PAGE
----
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Families of Crash Victims Pledge Action to Save Lives on Day of Remembrance

11:49 AM EST on November 21, 2016

Family members of victims of traffic violence remember the loved ones they lost. Photo: David Meyer

New Yorkers who lost loved ones to traffic violence gathered at City Hall Park yesterday to mark World Day of Remembrance for Road Traffic Victims. They called on Mayor de Blasio as well as elected officials in Albany to do more to prevent the hundreds of deaths that happen on NYC streets each year.

"Collectively, our story is one that's impossible to ignore," said Hank Miller, whose 30-year-old sister Victoria Nicodemus was killed by an unlicensed curb-jumping driver in Fort Greene last December. "We have to work together with our elected officials to prevent these tragedies, and to make sure no other families have to come up here and talk about their loved one lost to preventable tragedies."

Under Mayor de Blasio's "Vision Zero" initiative, traffic fatalities in NYC reached a record low in 2015, but this year the number of lives lost is escalating. At the current rate of progress, the city won't come close to achieving the goal of zero traffic deaths by 2024. Families for Safe Streets, Transportation Alternatives, and the City Council leadership have all called on de Blasio to increase funding for street safety redesigns, but the mayor has not adjusted his budget in response.

Meanwhile, this year Governor Cuomo and state legislative leaders failed to advance legislation to expand the city's automated speed camera program.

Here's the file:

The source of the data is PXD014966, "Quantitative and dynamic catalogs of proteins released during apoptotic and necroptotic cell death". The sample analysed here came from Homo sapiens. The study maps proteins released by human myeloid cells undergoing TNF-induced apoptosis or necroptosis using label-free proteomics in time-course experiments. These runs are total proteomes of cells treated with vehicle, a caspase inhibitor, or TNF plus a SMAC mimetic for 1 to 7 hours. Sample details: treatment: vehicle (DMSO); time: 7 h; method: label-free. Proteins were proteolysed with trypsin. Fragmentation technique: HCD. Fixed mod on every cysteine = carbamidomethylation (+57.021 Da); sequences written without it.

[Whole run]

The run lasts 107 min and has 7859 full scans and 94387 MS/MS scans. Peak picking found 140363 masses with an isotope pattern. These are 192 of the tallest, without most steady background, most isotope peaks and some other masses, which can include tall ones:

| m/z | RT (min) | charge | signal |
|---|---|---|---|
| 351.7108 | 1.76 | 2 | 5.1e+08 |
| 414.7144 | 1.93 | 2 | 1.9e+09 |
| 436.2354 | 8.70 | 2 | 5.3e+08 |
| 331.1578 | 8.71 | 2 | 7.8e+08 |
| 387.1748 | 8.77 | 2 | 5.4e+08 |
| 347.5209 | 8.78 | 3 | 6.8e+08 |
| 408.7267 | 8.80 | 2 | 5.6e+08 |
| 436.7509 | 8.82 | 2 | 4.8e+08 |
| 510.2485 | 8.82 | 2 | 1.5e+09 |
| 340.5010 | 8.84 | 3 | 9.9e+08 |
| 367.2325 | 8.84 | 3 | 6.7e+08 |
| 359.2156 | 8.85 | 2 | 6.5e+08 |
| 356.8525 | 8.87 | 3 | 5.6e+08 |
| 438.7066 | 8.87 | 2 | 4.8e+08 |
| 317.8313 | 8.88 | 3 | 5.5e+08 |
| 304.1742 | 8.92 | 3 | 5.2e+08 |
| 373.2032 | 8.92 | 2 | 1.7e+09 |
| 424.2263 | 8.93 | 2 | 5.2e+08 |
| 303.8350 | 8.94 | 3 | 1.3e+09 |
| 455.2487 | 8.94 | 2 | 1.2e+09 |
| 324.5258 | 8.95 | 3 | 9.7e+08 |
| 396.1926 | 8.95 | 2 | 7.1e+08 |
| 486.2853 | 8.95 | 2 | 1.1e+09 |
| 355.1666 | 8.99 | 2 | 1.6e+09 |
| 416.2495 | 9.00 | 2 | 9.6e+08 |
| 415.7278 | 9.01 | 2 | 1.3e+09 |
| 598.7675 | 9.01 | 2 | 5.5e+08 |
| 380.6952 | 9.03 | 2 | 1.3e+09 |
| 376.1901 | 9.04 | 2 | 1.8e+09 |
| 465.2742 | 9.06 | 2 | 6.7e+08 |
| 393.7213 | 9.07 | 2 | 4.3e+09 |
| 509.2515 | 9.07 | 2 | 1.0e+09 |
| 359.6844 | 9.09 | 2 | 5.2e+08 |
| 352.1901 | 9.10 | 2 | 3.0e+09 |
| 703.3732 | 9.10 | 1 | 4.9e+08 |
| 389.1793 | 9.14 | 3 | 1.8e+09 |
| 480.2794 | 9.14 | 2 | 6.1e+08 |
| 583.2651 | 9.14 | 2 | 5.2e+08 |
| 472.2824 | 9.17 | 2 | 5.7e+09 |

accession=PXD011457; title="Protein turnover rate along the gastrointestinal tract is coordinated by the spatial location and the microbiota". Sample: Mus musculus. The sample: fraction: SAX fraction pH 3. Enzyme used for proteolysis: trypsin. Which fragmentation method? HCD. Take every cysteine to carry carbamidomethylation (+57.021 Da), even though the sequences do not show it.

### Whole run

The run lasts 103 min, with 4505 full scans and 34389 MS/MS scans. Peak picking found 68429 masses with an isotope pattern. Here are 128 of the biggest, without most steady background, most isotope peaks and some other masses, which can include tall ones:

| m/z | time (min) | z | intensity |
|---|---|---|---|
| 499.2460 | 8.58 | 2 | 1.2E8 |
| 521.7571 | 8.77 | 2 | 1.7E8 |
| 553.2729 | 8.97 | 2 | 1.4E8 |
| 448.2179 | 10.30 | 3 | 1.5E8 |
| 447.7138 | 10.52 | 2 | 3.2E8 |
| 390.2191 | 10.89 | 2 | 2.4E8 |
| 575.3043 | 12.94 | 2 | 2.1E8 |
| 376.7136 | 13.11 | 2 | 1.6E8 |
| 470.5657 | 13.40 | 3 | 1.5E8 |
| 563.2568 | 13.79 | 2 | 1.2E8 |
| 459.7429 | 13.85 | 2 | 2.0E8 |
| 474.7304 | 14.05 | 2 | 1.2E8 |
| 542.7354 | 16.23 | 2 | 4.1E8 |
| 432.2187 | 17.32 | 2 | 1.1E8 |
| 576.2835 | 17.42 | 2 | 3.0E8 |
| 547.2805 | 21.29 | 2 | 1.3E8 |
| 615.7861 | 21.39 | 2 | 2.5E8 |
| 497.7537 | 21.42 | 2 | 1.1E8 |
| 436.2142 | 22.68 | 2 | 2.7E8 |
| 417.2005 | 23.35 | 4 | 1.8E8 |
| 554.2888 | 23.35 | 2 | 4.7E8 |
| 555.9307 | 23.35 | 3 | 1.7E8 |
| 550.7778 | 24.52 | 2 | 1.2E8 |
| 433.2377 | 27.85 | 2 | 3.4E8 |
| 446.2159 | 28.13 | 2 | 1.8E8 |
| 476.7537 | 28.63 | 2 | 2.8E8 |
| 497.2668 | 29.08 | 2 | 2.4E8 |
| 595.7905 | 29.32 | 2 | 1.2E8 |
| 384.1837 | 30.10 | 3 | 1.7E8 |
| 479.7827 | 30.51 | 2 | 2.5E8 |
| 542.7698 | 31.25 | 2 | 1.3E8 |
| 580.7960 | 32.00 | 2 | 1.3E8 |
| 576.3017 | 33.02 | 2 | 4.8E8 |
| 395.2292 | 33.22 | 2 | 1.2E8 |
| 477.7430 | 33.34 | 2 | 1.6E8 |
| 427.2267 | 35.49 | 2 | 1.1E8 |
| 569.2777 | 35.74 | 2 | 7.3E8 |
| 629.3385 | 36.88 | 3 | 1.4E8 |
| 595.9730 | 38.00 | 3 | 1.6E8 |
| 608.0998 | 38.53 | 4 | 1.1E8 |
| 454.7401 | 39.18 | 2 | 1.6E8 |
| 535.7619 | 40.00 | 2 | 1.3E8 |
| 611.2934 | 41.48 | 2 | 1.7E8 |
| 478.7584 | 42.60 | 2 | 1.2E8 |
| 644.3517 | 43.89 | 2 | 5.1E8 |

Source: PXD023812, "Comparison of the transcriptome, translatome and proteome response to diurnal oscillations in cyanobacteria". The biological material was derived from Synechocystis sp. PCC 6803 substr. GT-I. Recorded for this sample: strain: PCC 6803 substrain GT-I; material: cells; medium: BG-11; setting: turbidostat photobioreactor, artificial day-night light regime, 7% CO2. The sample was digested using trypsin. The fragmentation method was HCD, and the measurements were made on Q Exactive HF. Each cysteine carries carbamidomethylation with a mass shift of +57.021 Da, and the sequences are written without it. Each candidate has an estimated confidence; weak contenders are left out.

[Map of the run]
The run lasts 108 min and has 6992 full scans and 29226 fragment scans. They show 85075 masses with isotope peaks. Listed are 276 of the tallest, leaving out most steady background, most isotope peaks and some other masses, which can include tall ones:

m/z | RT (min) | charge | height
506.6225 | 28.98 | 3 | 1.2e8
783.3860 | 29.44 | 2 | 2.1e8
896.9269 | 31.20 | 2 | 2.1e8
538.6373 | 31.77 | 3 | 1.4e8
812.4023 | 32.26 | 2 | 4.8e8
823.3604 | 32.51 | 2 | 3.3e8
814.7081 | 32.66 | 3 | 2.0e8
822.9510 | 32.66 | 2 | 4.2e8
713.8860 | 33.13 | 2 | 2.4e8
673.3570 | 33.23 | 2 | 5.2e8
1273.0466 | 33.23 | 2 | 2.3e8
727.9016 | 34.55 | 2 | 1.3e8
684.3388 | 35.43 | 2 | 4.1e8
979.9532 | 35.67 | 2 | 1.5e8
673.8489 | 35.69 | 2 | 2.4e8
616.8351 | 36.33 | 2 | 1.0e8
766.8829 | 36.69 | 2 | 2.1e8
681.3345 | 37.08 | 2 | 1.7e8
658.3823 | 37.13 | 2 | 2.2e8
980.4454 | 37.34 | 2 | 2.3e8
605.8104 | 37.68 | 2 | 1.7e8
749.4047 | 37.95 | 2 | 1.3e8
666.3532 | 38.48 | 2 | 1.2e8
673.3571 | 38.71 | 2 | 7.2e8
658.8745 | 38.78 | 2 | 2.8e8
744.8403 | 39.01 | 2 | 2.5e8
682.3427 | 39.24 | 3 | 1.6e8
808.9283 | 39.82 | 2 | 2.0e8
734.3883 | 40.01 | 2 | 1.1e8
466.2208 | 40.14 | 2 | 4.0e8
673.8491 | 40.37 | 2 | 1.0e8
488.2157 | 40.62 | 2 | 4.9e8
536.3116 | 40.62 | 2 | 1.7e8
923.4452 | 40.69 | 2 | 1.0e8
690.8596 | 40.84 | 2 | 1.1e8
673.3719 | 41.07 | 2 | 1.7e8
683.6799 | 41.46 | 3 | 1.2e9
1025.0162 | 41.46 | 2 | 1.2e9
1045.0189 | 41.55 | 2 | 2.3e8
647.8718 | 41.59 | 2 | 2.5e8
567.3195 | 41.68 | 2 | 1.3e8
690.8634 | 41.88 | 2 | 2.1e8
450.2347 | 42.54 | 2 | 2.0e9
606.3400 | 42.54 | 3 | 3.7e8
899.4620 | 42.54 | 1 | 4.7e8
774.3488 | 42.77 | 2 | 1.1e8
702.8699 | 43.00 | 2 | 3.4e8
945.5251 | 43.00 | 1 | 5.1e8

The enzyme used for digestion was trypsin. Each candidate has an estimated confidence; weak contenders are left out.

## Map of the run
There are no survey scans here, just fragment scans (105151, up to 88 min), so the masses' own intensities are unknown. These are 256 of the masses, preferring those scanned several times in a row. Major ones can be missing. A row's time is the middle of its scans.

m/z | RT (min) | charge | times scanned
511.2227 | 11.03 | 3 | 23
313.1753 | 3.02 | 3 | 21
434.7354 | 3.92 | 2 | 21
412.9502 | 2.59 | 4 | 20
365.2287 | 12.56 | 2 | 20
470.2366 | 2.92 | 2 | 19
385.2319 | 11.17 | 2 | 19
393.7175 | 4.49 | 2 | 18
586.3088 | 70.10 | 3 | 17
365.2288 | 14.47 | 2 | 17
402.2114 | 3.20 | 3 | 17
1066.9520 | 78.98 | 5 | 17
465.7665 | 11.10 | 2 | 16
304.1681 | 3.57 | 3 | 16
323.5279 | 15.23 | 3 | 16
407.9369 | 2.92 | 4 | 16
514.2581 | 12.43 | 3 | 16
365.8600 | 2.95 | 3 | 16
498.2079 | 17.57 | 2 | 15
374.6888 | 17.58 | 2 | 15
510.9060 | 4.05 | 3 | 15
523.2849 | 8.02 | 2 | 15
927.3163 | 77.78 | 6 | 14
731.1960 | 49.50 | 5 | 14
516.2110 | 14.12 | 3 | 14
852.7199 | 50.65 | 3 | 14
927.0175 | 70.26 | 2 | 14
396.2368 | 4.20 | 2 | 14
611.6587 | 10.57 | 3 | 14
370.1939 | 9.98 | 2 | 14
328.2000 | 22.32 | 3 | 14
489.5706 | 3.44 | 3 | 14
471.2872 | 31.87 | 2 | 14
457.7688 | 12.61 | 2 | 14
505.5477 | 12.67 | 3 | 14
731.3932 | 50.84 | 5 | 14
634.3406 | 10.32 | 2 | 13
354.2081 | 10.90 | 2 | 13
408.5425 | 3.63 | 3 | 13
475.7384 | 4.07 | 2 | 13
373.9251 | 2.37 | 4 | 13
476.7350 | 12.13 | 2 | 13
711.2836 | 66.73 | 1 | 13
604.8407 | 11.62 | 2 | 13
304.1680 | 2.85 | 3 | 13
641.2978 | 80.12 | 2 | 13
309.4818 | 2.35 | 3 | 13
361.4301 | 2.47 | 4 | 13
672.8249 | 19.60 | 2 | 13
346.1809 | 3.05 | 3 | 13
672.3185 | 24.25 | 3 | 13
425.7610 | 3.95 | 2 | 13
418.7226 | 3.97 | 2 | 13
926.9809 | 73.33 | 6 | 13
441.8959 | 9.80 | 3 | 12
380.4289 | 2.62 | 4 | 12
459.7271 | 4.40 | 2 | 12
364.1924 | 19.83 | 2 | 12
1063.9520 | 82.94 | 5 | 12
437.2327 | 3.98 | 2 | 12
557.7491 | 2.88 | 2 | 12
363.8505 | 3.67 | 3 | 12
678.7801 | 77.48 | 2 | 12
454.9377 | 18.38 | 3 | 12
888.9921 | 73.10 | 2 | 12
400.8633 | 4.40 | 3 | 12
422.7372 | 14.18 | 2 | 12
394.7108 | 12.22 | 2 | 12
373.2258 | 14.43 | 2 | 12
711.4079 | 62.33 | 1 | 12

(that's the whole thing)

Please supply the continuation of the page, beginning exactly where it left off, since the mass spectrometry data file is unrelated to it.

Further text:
In a moving ceremony, elected officials read the names of the more than 200 New Yorkers, many unidentified, who lost their lives to traffic violence so far this year. Then the members of Families for Safe Streets read the names of their lost loved ones.

Families attached yellow ribbons to a "zero" statue. Photo: David Meyer
Families attached yellow ribbons to a "zero" statue. Photo: David Meyer

"We demand that we achieve Vision Zero, so that we do not have more families here next year," said Families for Safe Streets' Amy Cohen, whose son Sammy Eckstein was struck and killed near Prospect Park West in 2013.

At the Day of Remembrance event last year, Mayor de Blasio committed to taking his effort to eliminate traffic deaths "a lot farther," but he has yet to back that up with the funding necessary to bring street safety improvements to every corner of the city.

Instead the mayor has rebuffed those criticisms, saying earlier this month that advocates are "sometimes trying to justify their own role without looking at the facts."

In the last few weeks, de Blasio has been consumed by responding to the election of Donald Trump. And in the wake of that monumental event, yesterday's memorial gathering felt muted compared to years past. But Council Member Brad Lander, who arrived at the ceremony after attending a vigil at a swastika-defaced Brooklyn park, assured the aggrieved families that the current political climate will not leave them behind.

"In the days ahead, even as we have more organizing to do, we will stand steadfast with you and we will not lose focus on what is necessary to do so that next year we do not have this list," Lander said, fighting back tears. "I have found in this group of people a kind of courage and solidarity and ability to fight through darkness and make change happen and bring about something better that we are all going to need."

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